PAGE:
After the walk, and the drinking of the waters, comes the breakfast at one of the innumerable little tables in the dining-hall; and there, every thing that the skill of excellent cooks, served with quiet but unremitting attention by well-taught servants, can do to refresh, is put before you. Oh! the mutton! the excellent, tender mutton! would that it could be had in Lower Virginia! Mutton is the favorite food of Englishmen, and a literary friend once aptly remarked, after a visit to the little island where he was received and feted as any American gentleman will, I trust, always be: They ought to call my countryman John Mutton,' rather than John Bull;' for it is only when he is very much provoked, that he shows his horns.

After breakfast, comes the stroll again, or, better still, the ride: and here we know no impediments. Good saddle-horses are to be procured at any time, and in abundance. Mr. Ais never required to stop till Mr. B- has done his ride; but the horse is ordered, and the horse comes, so that the exercise of which Virginians are so fond, is always at hand. Games at bowls, and perhaps a little sleep, diversify the day, and then, with the shades of evening, comes the merry dance, with the best music Washington can afford.


To quiet and sober people, whose toes are neither light nor fantastic,' conversation, light or serious, fills up a part of this time; and happy is he who is permitted to hear the words of wisdom fall from the venerated lips of a Taney — varied, often playful, but always full of that quintessence of wisdom, common-sense. Having mentioned the name of the Chief-Justice in his favorite retreat, I cannot but remark, that two of the most remarkable men whom the United States have ever produced, have sought to wile away their leisure hours at Fauquier. Chief-Justice Marshall's cabin stands nearly opposite that of his great successor, and the good taste and good feeling of the proprietor of the Springs has left it untouched, though it does not altogether harmonize with the plan of the grounds, or the luxurious finish of the other buildings.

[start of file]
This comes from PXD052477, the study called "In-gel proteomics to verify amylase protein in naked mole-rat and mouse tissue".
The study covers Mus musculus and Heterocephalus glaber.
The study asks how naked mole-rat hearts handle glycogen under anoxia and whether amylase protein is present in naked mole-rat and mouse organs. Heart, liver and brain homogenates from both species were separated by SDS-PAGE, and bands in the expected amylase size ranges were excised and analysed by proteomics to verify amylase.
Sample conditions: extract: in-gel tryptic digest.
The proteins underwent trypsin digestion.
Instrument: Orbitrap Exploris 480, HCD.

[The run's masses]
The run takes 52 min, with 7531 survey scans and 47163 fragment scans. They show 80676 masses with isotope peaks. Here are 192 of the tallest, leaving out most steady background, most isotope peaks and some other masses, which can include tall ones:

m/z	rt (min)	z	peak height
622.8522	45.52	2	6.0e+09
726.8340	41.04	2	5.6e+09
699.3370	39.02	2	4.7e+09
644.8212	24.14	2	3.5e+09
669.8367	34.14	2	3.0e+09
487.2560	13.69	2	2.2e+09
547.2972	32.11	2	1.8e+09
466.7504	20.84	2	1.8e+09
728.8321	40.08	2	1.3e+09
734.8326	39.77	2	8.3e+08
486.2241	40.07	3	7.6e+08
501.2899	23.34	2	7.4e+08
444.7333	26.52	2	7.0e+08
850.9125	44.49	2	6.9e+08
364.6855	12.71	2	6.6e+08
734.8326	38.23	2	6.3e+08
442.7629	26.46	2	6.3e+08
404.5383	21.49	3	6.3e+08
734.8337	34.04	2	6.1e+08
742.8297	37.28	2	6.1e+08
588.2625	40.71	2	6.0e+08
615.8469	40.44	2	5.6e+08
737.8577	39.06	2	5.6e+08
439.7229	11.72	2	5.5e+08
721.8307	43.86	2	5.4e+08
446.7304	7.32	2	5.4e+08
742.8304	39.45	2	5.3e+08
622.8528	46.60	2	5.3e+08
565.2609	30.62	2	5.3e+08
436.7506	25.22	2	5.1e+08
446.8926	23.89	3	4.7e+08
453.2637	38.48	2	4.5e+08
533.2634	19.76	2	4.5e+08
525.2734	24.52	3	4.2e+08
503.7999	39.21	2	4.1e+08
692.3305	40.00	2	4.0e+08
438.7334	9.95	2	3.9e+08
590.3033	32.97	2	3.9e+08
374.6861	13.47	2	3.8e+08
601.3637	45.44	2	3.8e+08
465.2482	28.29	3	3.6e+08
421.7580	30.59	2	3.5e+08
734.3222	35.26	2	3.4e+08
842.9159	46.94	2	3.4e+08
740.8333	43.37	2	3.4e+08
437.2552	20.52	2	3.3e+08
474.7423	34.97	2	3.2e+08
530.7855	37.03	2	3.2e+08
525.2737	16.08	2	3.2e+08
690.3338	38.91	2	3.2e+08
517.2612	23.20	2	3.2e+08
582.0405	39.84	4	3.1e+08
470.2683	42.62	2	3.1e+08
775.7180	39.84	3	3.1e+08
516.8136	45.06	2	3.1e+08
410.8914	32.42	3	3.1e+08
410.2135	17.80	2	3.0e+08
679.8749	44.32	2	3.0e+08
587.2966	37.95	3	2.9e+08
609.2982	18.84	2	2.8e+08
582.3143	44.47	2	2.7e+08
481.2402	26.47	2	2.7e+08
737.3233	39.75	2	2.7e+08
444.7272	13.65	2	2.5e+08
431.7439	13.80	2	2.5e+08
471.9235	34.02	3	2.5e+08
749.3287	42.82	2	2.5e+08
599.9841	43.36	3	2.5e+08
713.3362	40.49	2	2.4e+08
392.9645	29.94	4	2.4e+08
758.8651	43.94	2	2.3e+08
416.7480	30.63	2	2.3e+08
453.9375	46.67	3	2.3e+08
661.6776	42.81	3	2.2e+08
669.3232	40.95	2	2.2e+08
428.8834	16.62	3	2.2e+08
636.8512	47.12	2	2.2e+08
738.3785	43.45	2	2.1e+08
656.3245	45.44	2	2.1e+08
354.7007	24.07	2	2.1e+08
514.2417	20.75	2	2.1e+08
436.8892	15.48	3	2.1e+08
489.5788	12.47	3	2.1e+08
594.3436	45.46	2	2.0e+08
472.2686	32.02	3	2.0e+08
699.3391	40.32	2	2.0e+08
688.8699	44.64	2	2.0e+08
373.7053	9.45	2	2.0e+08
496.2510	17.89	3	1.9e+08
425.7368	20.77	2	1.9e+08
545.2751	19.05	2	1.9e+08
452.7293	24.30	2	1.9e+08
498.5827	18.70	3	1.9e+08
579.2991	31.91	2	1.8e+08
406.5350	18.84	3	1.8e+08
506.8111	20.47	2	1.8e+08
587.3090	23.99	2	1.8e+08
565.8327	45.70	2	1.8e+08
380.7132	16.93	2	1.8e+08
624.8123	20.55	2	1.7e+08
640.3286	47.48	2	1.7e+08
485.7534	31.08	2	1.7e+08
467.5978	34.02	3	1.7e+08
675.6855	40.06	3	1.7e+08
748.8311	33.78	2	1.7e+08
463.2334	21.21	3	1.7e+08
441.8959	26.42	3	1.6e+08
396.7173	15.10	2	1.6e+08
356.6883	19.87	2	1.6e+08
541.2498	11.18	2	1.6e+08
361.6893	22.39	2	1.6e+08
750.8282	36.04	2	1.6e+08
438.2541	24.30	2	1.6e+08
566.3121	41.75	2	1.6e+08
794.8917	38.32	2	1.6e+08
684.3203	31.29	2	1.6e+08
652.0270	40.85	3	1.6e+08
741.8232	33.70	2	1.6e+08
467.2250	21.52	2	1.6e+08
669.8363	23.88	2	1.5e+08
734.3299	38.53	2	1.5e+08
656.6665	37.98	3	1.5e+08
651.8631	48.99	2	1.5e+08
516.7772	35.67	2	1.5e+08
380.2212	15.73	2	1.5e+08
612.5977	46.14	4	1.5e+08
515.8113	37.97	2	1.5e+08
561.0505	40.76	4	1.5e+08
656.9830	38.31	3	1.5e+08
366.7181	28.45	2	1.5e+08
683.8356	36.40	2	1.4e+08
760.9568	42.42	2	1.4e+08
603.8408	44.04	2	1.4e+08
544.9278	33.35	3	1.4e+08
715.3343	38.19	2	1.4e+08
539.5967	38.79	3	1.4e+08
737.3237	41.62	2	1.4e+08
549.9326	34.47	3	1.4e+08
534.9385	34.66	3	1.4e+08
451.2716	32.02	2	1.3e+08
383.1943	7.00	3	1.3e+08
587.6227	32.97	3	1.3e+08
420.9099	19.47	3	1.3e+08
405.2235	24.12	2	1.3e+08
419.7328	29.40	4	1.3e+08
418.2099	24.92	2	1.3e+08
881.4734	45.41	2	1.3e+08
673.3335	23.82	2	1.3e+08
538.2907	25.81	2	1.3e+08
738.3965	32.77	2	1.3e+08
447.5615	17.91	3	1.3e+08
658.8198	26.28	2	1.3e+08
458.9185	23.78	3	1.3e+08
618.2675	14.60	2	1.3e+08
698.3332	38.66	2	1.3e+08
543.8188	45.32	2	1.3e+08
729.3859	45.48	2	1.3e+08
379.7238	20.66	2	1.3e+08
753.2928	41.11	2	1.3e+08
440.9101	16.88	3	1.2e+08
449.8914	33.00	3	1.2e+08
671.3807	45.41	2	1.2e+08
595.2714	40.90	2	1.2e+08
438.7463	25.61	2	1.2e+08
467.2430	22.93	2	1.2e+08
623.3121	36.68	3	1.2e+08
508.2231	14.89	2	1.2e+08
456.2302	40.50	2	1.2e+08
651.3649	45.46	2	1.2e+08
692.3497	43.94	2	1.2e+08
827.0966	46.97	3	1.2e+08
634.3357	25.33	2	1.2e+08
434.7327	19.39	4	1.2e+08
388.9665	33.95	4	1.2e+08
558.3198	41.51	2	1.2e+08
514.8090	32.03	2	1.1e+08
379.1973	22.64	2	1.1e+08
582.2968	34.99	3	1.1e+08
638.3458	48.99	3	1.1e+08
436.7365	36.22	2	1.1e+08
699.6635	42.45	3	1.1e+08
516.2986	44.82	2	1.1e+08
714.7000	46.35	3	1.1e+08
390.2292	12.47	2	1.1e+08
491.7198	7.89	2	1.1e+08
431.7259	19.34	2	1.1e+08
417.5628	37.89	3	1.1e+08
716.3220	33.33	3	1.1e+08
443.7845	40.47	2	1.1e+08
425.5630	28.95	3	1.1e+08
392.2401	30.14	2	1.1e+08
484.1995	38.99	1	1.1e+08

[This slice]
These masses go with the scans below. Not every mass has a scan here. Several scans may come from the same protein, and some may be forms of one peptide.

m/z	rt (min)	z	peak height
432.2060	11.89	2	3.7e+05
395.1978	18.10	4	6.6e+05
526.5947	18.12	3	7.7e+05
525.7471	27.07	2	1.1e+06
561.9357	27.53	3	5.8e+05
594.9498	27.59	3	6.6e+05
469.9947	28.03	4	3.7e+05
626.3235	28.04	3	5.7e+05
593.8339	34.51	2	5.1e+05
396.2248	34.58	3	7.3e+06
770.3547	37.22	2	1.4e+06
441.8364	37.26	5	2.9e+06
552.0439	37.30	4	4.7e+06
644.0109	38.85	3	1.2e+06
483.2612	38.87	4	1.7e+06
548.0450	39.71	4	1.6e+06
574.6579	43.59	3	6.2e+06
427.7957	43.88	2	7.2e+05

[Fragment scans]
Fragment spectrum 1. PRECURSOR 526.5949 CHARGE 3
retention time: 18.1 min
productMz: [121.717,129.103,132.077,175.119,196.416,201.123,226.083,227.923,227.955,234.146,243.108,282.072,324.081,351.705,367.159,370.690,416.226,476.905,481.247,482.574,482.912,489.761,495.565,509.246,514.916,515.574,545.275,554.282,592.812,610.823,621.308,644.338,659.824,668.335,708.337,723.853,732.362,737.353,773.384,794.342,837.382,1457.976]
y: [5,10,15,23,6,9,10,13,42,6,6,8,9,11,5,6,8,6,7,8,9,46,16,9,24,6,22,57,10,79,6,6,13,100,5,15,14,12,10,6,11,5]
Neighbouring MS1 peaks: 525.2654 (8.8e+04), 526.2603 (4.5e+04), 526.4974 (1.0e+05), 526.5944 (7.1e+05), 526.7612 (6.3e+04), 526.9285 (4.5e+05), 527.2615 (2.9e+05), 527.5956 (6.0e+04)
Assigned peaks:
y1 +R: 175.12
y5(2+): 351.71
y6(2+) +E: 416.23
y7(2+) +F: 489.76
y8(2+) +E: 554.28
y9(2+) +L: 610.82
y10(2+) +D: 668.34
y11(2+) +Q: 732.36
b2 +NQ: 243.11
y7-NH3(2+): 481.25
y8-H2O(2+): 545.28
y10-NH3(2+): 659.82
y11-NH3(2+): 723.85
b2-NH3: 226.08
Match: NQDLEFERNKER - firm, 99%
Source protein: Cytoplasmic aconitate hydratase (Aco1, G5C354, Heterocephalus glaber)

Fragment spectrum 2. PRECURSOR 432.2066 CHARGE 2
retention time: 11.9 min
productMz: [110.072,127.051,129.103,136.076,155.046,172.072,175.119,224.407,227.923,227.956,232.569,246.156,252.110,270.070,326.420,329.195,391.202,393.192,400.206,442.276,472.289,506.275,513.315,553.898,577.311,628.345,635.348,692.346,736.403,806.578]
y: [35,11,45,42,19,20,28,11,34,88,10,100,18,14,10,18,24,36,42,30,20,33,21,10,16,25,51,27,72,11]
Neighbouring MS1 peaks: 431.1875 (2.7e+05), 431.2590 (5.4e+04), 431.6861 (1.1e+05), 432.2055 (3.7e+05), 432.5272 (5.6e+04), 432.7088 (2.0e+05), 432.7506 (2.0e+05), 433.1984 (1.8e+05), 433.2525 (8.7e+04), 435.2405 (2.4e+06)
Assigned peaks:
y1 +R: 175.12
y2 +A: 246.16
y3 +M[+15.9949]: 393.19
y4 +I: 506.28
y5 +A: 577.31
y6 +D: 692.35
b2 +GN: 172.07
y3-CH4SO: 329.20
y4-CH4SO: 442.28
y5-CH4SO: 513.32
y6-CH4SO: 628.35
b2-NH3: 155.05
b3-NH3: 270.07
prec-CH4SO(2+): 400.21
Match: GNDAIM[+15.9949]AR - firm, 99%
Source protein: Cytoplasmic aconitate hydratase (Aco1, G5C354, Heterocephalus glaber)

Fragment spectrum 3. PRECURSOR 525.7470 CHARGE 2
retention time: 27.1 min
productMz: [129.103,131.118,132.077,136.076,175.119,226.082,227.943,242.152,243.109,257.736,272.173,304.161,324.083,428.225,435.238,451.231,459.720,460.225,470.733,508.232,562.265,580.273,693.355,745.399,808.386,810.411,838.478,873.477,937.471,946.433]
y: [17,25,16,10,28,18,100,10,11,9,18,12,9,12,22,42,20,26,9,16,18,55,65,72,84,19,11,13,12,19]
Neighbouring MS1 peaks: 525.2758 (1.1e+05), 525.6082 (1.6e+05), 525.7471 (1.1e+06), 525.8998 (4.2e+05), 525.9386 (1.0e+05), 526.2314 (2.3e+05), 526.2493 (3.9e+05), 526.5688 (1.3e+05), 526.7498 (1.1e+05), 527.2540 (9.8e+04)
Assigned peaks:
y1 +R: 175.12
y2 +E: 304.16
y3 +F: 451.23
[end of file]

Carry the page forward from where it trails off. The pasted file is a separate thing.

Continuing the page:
There it stands, however, with an empty dog-kennel at the door, and brings pleasant remembrances of the simplest but most acute of the great lawyers to which this country has given birth.